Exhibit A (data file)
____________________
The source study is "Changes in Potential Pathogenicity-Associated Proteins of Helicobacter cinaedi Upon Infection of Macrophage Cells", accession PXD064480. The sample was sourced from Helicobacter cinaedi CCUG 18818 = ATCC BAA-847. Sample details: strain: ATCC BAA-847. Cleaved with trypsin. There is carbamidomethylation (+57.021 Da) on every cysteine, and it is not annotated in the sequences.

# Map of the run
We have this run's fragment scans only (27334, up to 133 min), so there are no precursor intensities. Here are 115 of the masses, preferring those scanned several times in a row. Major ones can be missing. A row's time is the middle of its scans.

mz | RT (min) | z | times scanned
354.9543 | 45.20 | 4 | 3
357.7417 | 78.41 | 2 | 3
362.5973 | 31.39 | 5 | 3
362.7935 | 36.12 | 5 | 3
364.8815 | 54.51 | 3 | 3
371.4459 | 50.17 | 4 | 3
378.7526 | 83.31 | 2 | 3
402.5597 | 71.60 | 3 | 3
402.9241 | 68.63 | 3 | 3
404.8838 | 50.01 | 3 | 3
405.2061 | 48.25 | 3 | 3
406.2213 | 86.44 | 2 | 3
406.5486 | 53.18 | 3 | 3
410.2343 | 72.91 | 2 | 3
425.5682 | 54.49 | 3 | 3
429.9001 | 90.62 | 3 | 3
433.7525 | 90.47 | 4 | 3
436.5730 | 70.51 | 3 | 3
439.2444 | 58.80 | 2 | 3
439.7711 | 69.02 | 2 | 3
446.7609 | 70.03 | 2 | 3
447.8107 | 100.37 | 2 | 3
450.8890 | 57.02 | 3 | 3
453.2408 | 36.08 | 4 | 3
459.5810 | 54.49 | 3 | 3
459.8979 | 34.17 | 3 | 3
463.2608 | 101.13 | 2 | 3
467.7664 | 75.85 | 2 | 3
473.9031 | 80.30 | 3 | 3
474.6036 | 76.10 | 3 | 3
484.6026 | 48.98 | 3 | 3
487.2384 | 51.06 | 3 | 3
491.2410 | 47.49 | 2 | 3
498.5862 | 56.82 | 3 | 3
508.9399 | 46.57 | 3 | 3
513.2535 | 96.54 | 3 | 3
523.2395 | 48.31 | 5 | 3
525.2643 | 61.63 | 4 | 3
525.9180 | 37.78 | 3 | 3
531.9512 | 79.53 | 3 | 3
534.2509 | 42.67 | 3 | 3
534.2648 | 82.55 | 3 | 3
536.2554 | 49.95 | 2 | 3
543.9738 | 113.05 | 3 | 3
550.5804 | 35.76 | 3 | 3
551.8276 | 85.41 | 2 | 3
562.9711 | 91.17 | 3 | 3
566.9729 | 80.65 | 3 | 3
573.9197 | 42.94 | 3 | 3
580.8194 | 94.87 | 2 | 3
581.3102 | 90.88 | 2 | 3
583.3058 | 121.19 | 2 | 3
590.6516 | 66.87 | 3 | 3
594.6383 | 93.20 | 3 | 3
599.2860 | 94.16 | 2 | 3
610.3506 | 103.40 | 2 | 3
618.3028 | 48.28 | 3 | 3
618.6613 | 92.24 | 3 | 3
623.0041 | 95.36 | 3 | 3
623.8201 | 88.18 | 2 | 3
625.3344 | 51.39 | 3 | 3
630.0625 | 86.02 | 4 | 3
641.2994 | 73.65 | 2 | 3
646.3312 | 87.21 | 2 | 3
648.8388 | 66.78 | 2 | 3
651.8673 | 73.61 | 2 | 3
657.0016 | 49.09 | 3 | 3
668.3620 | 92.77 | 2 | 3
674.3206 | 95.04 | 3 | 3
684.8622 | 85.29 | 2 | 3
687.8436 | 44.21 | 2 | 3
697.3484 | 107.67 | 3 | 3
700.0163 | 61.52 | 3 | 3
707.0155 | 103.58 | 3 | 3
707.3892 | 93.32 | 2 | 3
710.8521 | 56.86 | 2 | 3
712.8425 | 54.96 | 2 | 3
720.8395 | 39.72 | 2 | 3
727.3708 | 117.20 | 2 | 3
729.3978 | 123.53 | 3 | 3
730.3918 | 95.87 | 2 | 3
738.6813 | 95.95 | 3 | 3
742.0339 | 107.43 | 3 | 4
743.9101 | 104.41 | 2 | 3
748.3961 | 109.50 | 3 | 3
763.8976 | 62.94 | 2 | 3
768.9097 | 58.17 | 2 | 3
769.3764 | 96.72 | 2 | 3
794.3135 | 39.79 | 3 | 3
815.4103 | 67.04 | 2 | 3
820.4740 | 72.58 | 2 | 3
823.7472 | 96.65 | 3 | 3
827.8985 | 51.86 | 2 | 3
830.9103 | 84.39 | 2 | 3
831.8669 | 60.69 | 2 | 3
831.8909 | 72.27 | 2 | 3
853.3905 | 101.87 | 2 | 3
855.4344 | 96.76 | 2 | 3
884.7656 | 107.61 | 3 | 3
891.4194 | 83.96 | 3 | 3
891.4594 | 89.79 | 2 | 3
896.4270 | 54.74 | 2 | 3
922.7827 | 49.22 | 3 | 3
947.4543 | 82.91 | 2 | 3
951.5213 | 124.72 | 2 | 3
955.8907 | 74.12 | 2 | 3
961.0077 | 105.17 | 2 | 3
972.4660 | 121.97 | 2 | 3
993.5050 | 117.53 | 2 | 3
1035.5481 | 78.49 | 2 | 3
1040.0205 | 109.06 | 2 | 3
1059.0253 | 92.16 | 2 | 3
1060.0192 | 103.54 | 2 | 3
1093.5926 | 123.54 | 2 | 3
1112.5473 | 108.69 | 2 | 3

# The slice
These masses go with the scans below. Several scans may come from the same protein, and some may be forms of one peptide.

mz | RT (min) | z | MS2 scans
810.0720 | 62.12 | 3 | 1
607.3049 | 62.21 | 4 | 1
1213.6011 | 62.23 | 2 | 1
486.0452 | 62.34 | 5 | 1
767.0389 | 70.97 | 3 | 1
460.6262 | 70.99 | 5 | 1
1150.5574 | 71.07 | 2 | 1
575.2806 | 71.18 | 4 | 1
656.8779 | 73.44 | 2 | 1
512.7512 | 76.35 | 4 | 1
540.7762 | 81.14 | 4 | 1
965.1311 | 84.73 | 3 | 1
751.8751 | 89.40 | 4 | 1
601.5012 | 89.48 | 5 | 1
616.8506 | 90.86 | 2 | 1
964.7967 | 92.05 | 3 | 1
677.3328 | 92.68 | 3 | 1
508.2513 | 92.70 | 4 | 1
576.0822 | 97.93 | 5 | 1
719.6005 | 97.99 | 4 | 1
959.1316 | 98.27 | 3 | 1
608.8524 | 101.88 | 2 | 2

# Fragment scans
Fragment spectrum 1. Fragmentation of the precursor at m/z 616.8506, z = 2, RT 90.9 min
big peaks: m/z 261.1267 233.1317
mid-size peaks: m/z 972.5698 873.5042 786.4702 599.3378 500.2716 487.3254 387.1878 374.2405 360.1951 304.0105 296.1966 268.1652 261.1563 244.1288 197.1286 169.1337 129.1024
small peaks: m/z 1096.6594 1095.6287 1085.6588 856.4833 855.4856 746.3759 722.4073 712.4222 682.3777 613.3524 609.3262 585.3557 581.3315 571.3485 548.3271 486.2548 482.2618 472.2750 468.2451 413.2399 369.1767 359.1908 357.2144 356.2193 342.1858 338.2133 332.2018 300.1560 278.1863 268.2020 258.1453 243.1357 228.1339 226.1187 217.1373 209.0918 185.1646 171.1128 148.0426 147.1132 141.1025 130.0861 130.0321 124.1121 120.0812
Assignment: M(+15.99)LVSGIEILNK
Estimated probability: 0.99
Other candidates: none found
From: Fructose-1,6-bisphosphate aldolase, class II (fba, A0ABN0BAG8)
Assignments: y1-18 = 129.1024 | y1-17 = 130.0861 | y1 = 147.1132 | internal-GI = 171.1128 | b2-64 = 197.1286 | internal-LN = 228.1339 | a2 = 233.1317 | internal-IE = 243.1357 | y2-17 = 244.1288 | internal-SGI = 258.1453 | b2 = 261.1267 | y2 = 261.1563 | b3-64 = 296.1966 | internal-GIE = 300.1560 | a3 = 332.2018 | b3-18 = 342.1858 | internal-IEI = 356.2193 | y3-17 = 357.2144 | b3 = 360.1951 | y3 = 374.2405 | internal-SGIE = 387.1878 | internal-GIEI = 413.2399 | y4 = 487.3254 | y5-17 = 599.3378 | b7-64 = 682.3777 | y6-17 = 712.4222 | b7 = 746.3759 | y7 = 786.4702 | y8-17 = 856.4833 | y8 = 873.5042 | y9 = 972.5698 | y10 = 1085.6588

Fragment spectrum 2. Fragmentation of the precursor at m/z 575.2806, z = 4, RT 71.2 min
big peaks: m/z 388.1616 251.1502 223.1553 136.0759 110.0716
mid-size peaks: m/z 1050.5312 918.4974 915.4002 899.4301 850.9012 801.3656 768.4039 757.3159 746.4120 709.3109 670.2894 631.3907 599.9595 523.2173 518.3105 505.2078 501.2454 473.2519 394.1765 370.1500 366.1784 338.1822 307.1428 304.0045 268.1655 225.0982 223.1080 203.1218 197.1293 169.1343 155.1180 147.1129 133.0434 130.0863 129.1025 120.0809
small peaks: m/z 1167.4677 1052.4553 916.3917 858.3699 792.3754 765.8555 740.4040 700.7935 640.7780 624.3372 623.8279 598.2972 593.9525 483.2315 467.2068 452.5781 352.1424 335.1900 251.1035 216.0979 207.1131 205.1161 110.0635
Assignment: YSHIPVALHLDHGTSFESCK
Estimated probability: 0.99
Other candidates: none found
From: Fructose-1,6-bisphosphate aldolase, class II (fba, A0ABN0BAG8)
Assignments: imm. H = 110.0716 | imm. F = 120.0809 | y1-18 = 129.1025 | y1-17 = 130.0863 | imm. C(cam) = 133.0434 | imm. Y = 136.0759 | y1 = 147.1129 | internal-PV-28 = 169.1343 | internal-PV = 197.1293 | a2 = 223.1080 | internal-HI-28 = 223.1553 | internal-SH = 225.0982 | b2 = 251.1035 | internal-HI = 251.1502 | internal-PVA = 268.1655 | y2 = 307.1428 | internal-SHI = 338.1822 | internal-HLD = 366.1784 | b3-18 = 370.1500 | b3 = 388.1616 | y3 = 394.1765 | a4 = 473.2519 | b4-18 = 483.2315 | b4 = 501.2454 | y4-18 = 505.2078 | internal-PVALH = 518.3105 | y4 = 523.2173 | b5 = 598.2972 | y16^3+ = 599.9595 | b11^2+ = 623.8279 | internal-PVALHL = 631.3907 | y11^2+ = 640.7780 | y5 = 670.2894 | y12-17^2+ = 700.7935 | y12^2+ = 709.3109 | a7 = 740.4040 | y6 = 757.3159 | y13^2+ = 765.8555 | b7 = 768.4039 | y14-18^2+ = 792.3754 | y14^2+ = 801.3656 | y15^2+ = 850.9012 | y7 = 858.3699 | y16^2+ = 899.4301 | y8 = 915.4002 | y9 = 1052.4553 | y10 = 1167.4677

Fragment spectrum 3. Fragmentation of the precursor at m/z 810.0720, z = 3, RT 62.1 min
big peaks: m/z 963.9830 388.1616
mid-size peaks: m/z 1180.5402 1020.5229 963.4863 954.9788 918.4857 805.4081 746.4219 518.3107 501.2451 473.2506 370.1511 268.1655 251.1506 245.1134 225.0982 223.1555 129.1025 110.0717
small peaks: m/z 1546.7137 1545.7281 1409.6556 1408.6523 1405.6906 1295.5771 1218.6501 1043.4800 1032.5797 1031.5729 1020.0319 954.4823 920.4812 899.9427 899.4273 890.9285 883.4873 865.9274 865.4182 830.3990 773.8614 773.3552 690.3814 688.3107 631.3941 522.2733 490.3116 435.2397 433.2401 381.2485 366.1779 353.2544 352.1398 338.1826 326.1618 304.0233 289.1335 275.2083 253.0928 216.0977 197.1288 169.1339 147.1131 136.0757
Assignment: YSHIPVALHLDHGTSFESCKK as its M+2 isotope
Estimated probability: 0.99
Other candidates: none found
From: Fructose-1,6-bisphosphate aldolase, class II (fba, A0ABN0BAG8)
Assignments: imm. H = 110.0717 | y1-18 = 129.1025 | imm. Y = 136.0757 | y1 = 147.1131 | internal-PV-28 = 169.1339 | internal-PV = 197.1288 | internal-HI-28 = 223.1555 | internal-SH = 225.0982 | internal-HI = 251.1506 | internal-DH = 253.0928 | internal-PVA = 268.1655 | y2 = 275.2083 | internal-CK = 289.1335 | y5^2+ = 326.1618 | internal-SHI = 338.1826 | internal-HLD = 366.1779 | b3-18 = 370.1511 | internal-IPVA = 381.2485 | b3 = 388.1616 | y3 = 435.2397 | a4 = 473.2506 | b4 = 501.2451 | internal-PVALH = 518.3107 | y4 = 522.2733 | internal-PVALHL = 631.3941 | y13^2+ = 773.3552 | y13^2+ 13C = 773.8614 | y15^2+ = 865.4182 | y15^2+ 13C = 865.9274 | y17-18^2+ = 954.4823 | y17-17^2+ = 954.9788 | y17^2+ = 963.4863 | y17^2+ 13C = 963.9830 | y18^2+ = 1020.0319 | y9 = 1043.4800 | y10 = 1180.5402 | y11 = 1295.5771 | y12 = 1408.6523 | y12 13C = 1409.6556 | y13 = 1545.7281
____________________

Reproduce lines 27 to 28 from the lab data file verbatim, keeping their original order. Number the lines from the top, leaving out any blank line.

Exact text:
450.8890 | 57.02 | 3 | 3
453.2408 | 36.08 | 4 | 3